New HBO Mini-Series: Peter Jackson to Bring Dambusters to the Screen

 
©cobbphoto.com
©cobbphoto.com
 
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Since the operation undoubtedly makes for a good story, it should be no surprise that the Dambusters exploits were made into a movie in 1955.

On May 16, 1943, British forces staged a raid on the Ruhr region of Germany. The area was an industrial center for Adolf Hitler’s war machine — building aircraft, tanks, and ammunition for the Nazi forces.

British bombers had been laying waste to as much of the area as they could, taking down factories, warehouses, and residential neighborhoods alike. This raid, however, was not like the others.

Photograph of the breached Möhne Dam taken by Flying Officer Jerry Fray of No. 542 Squadron from his Spitfire PR IX, six Barrage balloons are above the dam
Photograph of the breached Möhne Dam taken by Flying Officer Jerry Fray of No. 542 Squadron from his Spitfire PR IX, six Barrage balloons are above the dam

Instead of being a broad, blunt attack taking out whatever it could, this attack was carefully designed to take out a choke point in Hitler’s chain of production, making it the forerunner of modern surgical strikes.

The Visit of Hm King George Vi To No 617 Squadron (the Dambusters), Royal Air Force, Scampton, Lincolnshire, 27 May 1943
The Visit of Hm King George Vi To No 617 Squadron (the Dambusters), Royal Air Force, Scampton, Lincolnshire, 27 May 1943

The action was called Operation Chastise, and its goal was to destroy a series of dams, wreaking havoc on the area’s water supply. Its official name might have been Chastise, but history has come to remember it as the Dambusters Raid.

 

There were three dams that were targeted in the operation, and all were heavily protected, according to the Imperial War Museum. Anti-torpedo nets were employed to guard against attacks from the water and anti-aircraft measures protected against attacks from the sky. All the same, the 617 Squadron, which was carrying out the raid, had a secret weapon – bouncing bombs.

A Bouncing Bomb, Duxford UK
A Bouncing Bomb, Duxford UK

The drum-shaped bombs worked a little bit like the way a stone is skipped across the water: if they were dropped from a very precise height at an equally specific rate of speed, they could spin backward across the surface of the water and be driven down the dam’s wall before finally exploding.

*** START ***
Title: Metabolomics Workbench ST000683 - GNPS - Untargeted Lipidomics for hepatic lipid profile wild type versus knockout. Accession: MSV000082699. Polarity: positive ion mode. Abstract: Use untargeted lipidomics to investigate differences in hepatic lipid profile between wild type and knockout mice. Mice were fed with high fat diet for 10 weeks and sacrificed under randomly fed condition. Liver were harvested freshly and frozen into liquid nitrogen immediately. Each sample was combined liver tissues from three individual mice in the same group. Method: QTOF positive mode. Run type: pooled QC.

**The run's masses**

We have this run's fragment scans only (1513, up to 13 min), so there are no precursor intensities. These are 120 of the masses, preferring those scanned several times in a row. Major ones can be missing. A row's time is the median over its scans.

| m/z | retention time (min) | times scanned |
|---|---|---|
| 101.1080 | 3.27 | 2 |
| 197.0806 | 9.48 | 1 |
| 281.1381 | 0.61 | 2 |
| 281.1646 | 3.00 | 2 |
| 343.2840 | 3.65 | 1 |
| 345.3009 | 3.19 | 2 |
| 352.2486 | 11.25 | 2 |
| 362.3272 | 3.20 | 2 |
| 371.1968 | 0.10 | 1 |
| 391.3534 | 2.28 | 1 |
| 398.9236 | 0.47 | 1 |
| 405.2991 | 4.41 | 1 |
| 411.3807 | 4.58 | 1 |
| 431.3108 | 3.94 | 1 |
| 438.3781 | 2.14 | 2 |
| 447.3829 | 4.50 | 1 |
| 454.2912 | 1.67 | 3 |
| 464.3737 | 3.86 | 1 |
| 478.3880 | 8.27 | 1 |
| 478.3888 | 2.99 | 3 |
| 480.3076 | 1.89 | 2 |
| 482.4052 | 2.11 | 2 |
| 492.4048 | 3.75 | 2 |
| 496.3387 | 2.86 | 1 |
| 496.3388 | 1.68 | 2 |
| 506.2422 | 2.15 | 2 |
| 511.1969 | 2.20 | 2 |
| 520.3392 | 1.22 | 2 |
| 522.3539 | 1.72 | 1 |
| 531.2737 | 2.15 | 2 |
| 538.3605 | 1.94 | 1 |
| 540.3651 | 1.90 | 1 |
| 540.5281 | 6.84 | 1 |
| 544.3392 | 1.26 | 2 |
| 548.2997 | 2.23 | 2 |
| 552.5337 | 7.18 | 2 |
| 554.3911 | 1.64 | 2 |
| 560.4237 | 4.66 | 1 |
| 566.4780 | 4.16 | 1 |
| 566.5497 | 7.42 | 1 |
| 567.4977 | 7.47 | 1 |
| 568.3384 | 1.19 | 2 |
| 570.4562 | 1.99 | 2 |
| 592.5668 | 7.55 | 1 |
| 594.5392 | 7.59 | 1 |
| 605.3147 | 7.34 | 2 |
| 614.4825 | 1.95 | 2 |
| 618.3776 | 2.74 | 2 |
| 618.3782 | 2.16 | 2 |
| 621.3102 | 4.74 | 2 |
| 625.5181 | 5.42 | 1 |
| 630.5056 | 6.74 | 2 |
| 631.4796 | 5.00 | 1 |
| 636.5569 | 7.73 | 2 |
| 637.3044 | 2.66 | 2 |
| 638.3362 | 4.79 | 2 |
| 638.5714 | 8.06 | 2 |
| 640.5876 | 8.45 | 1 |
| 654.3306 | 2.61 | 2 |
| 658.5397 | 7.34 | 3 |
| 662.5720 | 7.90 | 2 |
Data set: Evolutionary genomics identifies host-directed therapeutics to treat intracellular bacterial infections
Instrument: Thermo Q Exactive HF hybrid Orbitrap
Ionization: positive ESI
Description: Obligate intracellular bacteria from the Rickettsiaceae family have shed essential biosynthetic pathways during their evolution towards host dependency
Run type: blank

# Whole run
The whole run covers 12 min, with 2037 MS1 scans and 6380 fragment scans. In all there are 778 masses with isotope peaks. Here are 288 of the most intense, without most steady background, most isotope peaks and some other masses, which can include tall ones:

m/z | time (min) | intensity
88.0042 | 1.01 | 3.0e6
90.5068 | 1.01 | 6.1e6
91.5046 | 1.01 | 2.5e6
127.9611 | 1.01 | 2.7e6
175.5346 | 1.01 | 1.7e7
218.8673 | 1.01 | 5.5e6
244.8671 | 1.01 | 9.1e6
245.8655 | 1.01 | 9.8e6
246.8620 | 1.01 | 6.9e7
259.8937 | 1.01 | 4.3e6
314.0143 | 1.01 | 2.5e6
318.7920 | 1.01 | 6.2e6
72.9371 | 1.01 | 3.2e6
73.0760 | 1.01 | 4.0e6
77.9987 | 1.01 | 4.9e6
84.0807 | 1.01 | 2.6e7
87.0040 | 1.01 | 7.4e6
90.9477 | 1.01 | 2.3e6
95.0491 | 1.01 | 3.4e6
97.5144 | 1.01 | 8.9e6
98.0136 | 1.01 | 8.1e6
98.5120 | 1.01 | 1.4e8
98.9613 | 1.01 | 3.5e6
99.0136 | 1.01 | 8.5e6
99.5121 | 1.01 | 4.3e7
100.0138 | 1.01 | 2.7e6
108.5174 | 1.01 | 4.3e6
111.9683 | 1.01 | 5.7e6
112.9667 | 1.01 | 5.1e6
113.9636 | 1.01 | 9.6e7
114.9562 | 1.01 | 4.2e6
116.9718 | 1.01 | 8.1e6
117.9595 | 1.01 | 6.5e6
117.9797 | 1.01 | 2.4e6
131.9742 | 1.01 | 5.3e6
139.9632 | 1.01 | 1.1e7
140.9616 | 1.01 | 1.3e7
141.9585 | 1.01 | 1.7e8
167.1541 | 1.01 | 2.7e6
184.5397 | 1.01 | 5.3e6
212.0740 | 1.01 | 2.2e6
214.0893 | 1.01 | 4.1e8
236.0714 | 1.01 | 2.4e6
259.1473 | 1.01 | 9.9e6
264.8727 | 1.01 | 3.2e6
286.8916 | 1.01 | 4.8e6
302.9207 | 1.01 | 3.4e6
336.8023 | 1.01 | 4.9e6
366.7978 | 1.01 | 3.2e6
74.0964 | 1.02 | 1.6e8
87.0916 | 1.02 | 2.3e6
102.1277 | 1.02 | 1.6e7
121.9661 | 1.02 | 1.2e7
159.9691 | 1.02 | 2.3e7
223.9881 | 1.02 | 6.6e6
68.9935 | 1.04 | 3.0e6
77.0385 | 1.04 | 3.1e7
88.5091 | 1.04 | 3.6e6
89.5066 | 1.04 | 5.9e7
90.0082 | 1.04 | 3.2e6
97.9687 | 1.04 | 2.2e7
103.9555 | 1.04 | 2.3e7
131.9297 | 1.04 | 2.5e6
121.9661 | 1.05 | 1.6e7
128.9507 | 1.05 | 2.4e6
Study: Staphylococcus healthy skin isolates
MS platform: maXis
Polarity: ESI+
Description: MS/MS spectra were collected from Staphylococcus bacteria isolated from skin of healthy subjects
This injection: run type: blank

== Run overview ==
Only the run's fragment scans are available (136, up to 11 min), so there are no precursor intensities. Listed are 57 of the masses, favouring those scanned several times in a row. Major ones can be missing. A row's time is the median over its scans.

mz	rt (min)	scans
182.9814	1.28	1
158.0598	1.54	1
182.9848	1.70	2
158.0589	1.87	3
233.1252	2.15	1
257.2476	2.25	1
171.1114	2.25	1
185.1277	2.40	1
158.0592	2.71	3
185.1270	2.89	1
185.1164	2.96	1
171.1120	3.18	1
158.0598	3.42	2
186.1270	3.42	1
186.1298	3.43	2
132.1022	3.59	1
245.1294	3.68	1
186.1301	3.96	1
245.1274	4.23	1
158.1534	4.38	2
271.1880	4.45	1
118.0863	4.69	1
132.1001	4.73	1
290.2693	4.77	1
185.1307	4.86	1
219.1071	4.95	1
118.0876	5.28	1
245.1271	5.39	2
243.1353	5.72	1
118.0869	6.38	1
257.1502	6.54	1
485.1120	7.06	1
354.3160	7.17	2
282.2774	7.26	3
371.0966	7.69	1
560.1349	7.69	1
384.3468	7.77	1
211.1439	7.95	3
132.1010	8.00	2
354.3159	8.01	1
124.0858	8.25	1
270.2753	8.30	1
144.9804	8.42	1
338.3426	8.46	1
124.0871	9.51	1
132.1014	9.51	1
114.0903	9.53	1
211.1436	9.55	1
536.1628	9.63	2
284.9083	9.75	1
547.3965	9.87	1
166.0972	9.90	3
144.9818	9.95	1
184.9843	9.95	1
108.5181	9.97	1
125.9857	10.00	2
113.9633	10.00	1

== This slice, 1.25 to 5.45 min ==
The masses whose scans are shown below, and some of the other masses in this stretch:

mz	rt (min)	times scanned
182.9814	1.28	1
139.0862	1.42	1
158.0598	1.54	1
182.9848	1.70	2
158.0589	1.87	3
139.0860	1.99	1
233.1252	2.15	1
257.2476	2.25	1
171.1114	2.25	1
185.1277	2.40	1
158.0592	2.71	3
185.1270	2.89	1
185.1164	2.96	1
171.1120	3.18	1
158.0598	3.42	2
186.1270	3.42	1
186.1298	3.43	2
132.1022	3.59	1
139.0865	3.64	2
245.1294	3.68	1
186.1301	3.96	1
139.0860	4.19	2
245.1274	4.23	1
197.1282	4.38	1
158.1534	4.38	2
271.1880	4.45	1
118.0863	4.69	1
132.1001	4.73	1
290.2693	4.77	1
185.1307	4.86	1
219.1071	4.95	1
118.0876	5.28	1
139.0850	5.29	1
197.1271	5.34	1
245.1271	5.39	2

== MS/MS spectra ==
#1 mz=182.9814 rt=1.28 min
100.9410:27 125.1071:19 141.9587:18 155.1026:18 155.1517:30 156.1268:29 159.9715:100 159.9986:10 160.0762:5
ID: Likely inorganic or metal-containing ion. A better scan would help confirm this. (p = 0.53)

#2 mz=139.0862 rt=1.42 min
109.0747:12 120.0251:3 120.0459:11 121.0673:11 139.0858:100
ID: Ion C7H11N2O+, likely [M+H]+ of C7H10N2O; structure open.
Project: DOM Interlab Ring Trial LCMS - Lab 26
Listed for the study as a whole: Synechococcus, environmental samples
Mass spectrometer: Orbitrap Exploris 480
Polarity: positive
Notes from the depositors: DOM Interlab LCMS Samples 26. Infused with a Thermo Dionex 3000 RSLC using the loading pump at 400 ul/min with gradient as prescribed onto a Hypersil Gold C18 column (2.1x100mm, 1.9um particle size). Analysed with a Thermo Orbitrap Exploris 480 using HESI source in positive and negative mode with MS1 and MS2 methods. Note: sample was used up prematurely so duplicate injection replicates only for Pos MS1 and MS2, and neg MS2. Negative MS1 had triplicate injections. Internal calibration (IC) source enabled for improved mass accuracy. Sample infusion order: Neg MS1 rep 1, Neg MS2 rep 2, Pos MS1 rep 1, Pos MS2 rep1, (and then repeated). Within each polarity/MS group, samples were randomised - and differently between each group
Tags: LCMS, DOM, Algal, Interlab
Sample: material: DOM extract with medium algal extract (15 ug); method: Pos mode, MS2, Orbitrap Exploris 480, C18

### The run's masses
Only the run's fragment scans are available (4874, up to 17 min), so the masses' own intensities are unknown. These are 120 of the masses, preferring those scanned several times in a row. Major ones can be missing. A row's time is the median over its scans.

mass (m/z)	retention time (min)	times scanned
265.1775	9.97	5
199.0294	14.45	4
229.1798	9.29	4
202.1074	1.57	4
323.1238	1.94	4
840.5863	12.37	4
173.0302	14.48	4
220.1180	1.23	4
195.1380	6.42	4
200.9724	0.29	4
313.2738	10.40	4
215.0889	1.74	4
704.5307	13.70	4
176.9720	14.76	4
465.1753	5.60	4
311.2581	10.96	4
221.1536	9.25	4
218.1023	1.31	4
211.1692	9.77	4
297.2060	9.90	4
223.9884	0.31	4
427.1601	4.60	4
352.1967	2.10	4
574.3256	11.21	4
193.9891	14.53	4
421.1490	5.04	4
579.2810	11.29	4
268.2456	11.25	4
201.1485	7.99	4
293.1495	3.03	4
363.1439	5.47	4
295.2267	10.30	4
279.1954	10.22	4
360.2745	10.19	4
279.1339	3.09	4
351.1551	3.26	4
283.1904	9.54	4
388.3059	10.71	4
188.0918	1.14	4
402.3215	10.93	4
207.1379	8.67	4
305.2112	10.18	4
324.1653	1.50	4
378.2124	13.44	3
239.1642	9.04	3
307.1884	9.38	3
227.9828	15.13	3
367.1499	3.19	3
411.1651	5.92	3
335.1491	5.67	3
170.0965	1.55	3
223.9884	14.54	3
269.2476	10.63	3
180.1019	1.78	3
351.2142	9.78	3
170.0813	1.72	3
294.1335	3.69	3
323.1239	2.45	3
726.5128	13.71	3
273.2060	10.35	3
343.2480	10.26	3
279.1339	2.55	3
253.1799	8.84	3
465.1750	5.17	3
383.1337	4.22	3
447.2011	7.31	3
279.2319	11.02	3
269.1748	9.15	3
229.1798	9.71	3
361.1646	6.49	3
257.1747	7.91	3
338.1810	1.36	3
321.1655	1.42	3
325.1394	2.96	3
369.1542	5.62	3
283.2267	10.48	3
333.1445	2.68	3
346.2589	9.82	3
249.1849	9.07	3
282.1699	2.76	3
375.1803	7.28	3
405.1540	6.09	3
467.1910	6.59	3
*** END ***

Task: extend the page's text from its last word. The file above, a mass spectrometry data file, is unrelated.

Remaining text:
The operation involved 19 Lancasters that went in three waves, attacking the dams one after another. The planes had to come in low since the bombs needed to be dropped from only about 60 feet above the water. It took five of the aircraft dropping their loads before the first dam fell, but they managed to destroy it.

Those planes which still had bombs attacked the second dam. An hour and a half after the first one collapsed, the second dam was also destroyed. Aircraft from the second and third waves targeted the third and final dam, but they were unsuccessful.

Of the 133 military personnel from five different countries who were involved in the mission, 53 met their end and three more were taken as prisoners of war. Even though the damage to Hitler’s production chain wasn’t as extensive as the Allies had hoped, the mission’s success still gave the British forces a serious boost in morale.

617 Squadron (dambusters) at Scampton, Lincolnshire, 22 July 1943
617 Squadron (dambusters) at Scampton, Lincolnshire, 22 July 1943

The crew members who had been involved in the raid were deemed heroes and given celebrity status for the sheer derring-do of Operation Chastise.

Since the operation undoubtedly makes for a good story, it should be no surprise that the Dambusters exploits were made into a movie in 1955, and then a television movie remake was produced in 2003.

Now, Peter Jackson wants to try his hand at telling the story.

Peter Jackson on the set of the Hobbit
Peter Jackson on the set of the Hobbit

The man behind The Hobbit and The Mortal Engines movies has actually been trying to get the project off the ground for around a decade, but other projects kept getting in the way, according to the Independent.

Christian Rivers, who directed Jackson’s production of The Mortal Instruments and is set to direct The Dam Busters, says that they are trying to convince Jackson to produce the piece as a ten-part mini-series rather than in a straight movie format.

Sir Petere Jackson
Sir Petere Jackson

Rivers believes that the depth of the characters is such that each should be given the opportunity to have their own story, and the 10-episode format is much more common now, thanks to the original-content series being produced by HBO or some of the streaming services.

Jackson believes that the versions of the raid that have been previously produced give an overly romanticized version of what actually happened. Furthermore, the 1955 movie, in particular, had to leave out some things that were still covered under the Official Secrets Act.

Lancaster bomber over Cowes in May 2013
Lancaster bomber over Cowes in May 2013

Read another story from us: “Dambusters” Squadron Member & His Wife Are Given a Full-Blown RAF Send-Off

He also said he believes it was a great story back then but an even greater story now, since that secrecy limitation no longer applies. He gave the example of how, in the original movie, they couldn’t show the way the bomb’s backspin would make it skip over the water because it was still a state secret.

It will be very interesting to see if Jackson can pull off his vision of showing viewers a complex picture of politics, danger, and ingenuity as well as the operation’s flair and boldness.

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